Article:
You can use the ContainsFullScreenElement property and ContainsFullScreenElementChanged event to detect, respond to, and enable full-screen experiences in web content, such as full-screen video playback. For example, you may use the ContainsFullScreenElementChanged event to resize the web view to occupy the entirety of your app view, or, as the following example illustrates, put a windowed app in full screen mode when a full screen web experience is desired.

// Assume webView is defined in XAML
webView.ContainsFullScreenElementChanged += webView_ContainsFullScreenElementChanged;

private void webView_ContainsFullScreenElementChanged(WebView sender, object args)
    var applicationView = ApplicationView.GetForCurrentView();

    if (sender.ContainsFullScreenElement)
    else if (applicationView.IsFullScreenMode)

You can use the NewWindowRequested event to handle cases where hosted web content requests a new window to be displayed, such as a popup window. You can use another WebView control to display the contents of the requested window.

Use PermissionRequested event to enable web features that require special capabilities. These currently include geolocation, IndexedDB storage, and user audio and video (for example, from a microphone or webcam). If your app accesses user location or user media, you still are required to declare this capability in the app manifest. For example, an app that uses geolocation needs the following capability declarations at minimum in Package.appxmanifest:

    <Capability Name="internetClient" />
    <DeviceCapability Name="location" />

In addition to the app handling the PermissionRequested event, the user will have to approve standard system dialogs for apps requesting location or media capabilities in order for these features to be enabled.

Here is an example of how an app would enable geolocation in a map from Bing:

// Assume webView is defined in XAML
webView.PermissionRequested += webView_PermissionRequested;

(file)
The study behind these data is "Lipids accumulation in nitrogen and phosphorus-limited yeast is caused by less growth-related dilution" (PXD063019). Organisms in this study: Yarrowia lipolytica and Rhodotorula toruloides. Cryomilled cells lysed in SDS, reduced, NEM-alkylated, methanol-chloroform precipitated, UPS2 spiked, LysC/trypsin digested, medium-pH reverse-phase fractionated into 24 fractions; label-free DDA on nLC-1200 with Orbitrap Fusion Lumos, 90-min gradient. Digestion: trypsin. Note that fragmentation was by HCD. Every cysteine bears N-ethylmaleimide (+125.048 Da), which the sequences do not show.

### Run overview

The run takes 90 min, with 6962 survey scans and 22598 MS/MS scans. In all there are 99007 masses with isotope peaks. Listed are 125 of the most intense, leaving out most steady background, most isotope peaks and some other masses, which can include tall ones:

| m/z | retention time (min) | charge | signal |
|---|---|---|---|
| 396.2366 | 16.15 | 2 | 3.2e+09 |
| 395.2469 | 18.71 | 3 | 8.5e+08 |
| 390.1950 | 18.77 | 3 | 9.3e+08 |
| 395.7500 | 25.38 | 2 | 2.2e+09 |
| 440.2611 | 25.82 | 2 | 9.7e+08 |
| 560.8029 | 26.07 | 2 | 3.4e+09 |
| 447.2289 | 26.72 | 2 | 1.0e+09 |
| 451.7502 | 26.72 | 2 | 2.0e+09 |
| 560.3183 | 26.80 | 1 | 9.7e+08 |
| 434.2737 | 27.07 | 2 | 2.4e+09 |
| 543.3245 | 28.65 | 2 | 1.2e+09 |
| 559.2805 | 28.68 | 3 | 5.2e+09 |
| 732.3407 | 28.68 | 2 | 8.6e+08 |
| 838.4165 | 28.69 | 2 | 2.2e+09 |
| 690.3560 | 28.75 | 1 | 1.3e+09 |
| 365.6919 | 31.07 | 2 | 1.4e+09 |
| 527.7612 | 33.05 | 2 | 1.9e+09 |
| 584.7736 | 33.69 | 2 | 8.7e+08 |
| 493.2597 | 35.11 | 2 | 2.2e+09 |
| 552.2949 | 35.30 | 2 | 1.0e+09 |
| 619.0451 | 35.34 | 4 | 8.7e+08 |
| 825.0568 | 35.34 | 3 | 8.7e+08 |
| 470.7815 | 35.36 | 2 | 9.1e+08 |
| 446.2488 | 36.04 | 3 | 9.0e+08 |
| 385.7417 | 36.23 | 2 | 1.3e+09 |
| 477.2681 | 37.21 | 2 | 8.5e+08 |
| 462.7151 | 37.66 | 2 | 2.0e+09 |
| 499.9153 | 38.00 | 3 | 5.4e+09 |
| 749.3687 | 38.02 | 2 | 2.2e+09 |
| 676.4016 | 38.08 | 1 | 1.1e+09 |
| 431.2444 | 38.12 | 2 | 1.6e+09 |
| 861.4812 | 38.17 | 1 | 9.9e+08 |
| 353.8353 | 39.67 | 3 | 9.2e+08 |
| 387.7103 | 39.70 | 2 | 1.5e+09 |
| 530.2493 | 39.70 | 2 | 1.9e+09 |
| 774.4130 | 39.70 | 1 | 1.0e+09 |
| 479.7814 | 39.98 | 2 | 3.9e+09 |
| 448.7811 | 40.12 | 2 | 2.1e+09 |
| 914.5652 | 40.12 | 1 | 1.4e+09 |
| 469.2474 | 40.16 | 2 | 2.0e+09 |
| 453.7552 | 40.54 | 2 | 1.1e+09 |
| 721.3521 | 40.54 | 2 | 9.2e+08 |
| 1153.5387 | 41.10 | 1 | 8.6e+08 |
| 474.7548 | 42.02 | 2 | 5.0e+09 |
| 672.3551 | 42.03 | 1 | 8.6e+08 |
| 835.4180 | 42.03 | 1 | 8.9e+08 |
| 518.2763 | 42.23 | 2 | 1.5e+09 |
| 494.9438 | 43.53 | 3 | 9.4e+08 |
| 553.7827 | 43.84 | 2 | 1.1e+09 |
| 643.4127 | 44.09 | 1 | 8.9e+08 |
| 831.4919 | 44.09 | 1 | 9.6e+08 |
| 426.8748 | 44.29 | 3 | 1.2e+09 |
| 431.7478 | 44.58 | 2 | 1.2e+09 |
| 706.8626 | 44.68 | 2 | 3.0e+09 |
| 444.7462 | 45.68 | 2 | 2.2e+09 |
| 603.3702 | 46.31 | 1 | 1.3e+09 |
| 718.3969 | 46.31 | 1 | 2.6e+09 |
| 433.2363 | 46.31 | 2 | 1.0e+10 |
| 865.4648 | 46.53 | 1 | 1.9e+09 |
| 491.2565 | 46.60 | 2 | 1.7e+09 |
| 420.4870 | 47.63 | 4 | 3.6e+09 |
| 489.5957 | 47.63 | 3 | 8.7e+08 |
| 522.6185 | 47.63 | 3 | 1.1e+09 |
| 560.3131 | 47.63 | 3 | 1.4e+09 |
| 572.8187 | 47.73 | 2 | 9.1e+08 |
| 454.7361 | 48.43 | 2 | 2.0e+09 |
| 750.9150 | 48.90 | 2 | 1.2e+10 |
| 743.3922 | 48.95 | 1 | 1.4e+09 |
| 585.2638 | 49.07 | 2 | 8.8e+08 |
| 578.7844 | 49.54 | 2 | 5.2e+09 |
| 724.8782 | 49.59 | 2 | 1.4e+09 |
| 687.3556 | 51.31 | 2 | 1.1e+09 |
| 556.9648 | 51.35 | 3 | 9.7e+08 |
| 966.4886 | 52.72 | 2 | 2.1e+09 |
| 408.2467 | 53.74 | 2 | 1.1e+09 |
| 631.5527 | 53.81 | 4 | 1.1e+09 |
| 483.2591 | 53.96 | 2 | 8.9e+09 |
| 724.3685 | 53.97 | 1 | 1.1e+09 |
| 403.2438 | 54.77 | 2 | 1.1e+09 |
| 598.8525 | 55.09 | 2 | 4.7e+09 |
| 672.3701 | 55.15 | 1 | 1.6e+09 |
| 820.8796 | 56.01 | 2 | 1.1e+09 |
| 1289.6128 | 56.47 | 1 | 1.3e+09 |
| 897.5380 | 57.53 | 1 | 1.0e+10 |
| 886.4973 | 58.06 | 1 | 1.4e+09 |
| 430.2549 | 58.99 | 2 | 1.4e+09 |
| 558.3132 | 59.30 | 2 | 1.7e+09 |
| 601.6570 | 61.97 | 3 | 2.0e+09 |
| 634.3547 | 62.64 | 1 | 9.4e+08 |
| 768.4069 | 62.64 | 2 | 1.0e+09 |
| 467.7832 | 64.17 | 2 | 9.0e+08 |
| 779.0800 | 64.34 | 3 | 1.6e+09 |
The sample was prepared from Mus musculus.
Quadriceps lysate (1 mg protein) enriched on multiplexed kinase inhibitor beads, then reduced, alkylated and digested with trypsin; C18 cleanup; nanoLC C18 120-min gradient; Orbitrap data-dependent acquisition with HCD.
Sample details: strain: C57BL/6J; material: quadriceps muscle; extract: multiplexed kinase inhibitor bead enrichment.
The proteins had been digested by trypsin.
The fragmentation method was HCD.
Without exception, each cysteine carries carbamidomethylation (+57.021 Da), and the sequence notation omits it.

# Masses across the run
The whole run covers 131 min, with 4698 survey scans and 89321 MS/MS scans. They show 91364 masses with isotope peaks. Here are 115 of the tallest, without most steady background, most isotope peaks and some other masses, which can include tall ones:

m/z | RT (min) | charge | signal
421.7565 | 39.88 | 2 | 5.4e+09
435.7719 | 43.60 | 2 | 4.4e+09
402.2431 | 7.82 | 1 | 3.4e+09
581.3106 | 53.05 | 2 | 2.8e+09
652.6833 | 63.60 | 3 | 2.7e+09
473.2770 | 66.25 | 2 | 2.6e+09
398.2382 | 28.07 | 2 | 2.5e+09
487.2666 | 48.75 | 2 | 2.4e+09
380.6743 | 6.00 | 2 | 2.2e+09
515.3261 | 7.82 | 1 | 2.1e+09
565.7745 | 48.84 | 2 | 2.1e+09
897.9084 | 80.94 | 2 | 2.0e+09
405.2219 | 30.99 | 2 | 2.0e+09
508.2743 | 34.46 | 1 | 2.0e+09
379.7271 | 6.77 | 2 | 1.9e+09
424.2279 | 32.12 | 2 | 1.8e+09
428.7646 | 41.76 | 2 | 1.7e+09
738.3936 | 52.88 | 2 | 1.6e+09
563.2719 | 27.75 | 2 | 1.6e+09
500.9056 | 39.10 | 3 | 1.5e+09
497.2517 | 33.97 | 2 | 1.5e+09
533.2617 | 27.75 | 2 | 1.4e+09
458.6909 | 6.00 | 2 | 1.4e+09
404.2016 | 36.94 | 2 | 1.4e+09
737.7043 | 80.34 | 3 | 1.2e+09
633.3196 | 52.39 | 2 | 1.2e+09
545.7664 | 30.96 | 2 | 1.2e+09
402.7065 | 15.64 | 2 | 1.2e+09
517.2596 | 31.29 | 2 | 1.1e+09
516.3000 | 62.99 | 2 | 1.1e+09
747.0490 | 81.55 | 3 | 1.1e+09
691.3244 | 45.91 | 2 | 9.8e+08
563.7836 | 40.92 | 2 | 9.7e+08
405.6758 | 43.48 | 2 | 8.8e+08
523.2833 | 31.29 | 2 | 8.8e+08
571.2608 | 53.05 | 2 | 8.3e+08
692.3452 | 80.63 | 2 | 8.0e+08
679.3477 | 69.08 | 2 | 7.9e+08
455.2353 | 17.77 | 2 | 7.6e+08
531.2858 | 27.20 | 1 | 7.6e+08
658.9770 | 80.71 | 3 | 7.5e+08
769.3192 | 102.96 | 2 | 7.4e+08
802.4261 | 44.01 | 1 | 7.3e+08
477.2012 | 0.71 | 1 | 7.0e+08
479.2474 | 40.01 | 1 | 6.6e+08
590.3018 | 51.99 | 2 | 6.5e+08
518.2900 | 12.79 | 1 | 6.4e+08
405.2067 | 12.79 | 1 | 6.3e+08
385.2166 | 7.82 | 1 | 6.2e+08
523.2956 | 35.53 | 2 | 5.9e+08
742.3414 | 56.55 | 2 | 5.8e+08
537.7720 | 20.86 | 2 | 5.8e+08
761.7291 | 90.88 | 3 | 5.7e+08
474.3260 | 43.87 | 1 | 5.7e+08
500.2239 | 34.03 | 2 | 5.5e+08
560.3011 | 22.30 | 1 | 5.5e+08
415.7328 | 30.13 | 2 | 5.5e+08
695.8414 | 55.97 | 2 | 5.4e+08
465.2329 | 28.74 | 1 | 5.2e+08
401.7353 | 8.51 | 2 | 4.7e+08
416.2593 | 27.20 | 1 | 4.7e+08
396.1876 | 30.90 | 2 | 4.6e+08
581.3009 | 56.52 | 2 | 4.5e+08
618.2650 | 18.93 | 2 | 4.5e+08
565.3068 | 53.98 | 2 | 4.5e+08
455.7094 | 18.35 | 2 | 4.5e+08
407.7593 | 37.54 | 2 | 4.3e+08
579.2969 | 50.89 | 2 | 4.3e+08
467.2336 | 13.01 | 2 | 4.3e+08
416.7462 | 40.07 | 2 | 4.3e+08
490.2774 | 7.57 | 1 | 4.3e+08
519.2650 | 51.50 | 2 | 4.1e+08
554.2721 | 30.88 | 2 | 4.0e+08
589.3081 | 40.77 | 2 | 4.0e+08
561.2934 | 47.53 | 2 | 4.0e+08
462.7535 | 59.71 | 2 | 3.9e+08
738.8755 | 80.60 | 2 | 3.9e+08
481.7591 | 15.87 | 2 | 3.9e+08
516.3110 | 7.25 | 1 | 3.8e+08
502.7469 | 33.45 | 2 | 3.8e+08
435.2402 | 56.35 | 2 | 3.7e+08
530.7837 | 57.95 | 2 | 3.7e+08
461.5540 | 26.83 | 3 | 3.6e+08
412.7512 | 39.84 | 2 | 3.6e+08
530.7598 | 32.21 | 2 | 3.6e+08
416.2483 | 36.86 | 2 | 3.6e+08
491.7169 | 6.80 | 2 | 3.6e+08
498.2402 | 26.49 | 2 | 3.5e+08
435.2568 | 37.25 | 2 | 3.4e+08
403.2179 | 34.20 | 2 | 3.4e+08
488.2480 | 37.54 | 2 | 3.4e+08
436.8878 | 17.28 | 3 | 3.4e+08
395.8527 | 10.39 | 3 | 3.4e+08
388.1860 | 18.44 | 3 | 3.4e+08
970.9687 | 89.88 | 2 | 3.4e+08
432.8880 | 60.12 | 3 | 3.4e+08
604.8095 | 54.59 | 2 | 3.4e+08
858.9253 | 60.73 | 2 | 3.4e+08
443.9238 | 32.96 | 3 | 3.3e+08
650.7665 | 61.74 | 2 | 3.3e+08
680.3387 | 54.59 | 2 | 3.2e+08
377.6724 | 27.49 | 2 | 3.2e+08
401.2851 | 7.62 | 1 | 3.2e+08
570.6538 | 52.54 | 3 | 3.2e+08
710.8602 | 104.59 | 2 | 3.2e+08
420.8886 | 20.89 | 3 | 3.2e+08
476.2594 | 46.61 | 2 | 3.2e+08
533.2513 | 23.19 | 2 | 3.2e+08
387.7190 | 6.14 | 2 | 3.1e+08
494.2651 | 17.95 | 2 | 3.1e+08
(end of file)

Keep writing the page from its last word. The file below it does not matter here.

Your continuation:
private void webView_PermissionRequested(WebView sender, WebViewPermissionRequestedEventArgs args)
    if (args.PermissionRequest.PermissionType == WebViewPermissionType.Geolocation &&
        args.PermissionRequest.Uri.Host == "")

If your app requires user input or other asynchronous operations to respond to a permission request, use the Defer method of WebViewPermissionRequest to create a WebViewDeferredPermissionRequest that can be acted upon at a later time. See WebViewPermissionRequest.Defer.

If users must securely log out of a website hosted in a web view, or in other cases when security is important, call the static method ClearTemporaryWebDataAsync to clear out all locally cached content from a web view session. This prevents malicious users from accessing sensitive data.

Interacting with web view content

You can interact with the content of the web view by using the InvokeScriptAsync method to invoke or inject script into the web view content, and the ScriptNotify event to get information back from the web view content.

To invoke JavaScript inside the web view content, use the InvokeScriptAsync method. The invoked script can return only string values.

For example, if the content of a web view named webView1 contains a function named setDate that takes 3 parameters, you can invoke it like this.

string[] args = {"January", "1", "2000"};
string returnValue = await webView1.InvokeScriptAsync("setDate", args);

You can use InvokeScriptAsync with the JavaScript eval function to inject content into the web page.

Here, the text of a XAML text box (nameTextBox.Text) is written to a div in an HTML page hosted in webView1.

private async void Button_Click(object sender, RoutedEventArgs e)
    string functionString = String.Format("document.getElementById('nameDiv').innerText = 'Hello, {0}';", nameTextBox.Text);
    await webView1.InvokeScriptAsync("eval", new string[] { functionString });

Scripts in the web view content can use window.external.notify with a string parameter to send information back to your app. To receive these messages, handle the ScriptNotify event.